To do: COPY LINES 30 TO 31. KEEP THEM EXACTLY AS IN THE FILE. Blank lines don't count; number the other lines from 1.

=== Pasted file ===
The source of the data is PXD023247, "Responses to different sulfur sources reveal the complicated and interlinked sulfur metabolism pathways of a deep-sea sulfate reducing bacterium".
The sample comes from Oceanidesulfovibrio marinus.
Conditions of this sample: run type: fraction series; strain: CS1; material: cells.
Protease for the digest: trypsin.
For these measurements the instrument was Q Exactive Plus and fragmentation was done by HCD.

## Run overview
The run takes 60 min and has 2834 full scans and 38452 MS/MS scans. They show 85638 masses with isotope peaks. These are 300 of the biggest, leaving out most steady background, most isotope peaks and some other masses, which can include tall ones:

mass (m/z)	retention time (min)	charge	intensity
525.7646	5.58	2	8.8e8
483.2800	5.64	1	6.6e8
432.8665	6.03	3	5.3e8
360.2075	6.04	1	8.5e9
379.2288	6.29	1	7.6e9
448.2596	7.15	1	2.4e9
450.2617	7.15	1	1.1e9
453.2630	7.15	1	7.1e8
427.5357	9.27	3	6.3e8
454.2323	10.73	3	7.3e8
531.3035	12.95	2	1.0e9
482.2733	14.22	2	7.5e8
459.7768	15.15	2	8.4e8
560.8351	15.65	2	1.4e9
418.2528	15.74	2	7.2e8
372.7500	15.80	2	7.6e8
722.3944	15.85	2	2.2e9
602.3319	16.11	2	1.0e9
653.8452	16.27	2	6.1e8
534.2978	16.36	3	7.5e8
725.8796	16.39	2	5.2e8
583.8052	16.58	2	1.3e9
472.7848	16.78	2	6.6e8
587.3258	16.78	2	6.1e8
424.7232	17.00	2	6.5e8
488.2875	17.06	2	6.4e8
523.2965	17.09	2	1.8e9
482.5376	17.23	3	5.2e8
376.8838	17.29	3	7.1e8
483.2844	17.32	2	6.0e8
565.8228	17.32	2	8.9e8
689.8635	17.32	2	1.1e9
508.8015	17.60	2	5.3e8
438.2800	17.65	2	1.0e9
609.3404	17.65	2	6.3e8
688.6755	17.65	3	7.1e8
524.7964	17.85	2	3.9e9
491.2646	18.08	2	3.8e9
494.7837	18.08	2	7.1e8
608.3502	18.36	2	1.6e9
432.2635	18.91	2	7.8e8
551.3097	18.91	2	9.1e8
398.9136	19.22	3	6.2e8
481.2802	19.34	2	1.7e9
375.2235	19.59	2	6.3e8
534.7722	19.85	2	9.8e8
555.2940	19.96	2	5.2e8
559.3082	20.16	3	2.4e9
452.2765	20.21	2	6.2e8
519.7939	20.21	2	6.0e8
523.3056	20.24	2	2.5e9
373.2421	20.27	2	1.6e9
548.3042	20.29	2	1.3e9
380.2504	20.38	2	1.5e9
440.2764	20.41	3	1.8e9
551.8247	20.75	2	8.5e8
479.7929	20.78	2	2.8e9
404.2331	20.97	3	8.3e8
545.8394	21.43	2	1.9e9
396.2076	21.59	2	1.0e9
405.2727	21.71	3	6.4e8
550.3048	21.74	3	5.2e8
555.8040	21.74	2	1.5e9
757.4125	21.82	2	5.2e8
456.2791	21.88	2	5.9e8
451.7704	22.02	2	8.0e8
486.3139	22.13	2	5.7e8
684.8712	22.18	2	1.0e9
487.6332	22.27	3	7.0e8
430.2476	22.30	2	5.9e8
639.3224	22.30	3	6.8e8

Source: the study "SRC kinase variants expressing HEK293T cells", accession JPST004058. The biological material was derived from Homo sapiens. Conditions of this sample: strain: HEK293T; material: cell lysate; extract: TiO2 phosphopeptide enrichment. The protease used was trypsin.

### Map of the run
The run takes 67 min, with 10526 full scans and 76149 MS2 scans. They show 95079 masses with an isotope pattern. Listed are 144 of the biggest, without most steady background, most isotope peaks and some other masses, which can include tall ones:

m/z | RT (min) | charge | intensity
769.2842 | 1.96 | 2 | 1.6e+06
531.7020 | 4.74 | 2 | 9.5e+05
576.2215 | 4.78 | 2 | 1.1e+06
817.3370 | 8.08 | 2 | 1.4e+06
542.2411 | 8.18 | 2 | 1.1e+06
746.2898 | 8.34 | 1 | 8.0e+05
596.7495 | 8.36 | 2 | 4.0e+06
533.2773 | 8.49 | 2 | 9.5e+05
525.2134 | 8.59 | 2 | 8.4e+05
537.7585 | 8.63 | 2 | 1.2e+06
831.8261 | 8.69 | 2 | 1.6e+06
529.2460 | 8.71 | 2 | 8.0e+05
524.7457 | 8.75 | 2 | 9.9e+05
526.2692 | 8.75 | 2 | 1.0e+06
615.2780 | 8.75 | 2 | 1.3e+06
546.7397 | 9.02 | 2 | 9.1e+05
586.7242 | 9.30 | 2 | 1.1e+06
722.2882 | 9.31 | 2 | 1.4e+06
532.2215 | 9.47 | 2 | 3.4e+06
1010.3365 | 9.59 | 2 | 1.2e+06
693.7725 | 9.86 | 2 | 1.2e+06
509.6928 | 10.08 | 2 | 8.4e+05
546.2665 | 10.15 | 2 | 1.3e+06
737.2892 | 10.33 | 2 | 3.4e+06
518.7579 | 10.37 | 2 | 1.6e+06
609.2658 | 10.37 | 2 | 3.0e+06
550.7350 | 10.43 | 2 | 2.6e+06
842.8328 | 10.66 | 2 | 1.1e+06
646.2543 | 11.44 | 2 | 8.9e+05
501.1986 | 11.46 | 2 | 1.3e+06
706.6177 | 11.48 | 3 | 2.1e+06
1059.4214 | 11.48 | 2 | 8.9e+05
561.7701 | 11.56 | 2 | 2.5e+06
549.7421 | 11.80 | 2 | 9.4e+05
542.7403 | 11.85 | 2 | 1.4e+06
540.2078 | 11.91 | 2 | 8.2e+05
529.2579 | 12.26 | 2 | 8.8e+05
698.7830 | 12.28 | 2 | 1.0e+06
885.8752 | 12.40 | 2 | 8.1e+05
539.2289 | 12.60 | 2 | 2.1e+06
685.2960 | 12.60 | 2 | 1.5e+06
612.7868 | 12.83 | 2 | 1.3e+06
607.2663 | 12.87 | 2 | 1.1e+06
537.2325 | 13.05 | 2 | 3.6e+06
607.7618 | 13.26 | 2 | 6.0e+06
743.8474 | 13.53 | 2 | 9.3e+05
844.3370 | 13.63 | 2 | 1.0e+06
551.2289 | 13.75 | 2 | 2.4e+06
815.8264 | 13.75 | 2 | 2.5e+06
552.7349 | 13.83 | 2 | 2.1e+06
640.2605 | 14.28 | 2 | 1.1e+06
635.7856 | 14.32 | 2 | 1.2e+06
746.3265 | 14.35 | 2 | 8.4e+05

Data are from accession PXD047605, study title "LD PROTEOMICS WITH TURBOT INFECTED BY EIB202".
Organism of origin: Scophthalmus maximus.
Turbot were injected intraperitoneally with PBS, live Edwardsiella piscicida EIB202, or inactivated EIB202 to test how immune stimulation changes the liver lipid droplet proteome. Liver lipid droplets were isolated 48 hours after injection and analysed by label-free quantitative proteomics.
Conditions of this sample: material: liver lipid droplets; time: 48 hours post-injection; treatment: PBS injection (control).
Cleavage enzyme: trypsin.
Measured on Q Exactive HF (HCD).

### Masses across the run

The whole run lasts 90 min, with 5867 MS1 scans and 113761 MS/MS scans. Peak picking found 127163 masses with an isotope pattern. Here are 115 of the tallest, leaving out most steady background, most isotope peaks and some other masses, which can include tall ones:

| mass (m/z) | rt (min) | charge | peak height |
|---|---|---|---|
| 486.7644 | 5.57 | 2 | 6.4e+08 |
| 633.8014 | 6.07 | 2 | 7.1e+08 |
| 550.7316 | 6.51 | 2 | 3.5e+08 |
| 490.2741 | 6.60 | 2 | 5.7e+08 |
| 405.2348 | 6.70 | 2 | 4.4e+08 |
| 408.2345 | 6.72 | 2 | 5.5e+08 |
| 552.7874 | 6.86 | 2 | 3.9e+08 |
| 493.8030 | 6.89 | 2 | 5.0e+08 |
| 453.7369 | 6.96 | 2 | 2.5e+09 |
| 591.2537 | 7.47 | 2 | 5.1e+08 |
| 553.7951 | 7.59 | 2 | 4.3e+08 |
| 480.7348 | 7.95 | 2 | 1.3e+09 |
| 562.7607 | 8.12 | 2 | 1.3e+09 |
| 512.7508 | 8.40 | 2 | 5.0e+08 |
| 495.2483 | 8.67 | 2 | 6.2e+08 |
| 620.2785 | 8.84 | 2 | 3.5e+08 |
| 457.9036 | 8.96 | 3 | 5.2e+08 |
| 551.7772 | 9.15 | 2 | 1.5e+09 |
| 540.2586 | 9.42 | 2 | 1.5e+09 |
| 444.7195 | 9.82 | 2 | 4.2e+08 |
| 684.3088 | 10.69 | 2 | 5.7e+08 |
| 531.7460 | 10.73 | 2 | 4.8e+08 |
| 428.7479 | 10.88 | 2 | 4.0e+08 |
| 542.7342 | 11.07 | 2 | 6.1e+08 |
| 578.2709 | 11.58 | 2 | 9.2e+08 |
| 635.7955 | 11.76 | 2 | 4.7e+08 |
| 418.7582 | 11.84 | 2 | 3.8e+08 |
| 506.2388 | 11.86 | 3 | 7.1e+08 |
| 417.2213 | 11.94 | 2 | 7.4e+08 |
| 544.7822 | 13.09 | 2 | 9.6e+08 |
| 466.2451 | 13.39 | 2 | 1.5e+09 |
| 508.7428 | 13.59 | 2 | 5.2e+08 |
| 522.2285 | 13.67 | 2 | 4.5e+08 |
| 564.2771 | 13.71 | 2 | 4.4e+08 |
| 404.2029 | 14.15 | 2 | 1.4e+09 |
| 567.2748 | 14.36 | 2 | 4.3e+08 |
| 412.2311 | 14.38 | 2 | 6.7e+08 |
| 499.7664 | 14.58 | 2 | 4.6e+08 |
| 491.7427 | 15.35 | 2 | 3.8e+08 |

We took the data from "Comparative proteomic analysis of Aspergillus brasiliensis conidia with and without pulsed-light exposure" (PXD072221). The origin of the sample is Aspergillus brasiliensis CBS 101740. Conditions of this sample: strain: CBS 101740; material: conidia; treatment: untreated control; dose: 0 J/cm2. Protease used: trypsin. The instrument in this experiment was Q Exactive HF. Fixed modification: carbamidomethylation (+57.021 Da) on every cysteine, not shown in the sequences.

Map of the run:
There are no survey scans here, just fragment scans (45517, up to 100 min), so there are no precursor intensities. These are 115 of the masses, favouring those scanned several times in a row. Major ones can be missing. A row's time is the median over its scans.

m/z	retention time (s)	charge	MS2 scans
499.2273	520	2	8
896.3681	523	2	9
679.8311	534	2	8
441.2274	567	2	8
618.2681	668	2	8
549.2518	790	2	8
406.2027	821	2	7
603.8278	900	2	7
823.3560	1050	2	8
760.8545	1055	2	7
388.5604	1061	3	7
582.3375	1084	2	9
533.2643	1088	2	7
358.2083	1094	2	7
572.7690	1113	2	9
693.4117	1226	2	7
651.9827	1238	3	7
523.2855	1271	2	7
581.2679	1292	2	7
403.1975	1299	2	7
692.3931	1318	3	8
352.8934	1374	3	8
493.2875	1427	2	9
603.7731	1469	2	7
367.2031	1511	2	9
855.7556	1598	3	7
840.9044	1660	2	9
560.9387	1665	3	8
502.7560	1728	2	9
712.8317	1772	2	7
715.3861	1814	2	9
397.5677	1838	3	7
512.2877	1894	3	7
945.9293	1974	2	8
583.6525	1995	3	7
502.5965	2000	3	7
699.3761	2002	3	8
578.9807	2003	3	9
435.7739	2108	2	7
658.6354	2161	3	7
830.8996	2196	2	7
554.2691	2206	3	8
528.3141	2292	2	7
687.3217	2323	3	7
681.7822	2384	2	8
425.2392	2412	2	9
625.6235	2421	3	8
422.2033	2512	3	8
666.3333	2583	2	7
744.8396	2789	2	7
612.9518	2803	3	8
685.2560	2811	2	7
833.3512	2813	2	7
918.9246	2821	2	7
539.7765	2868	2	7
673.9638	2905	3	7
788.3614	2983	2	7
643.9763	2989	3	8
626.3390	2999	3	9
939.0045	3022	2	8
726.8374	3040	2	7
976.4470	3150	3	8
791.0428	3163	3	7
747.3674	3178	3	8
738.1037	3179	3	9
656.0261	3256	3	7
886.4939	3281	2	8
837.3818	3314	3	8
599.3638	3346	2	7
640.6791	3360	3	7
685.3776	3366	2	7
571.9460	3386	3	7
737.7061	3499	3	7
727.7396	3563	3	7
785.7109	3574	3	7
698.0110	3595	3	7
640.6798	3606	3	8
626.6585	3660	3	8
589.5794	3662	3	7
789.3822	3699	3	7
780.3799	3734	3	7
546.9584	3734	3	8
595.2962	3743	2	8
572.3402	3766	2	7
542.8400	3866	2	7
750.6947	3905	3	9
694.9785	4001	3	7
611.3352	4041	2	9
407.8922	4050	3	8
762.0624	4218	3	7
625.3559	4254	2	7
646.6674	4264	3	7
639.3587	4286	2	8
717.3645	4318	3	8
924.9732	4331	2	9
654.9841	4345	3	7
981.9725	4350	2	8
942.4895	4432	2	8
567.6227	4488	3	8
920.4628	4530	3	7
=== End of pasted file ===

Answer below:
583.8052	16.58	2	1.3e9
472.7848	16.78	2	6.6e8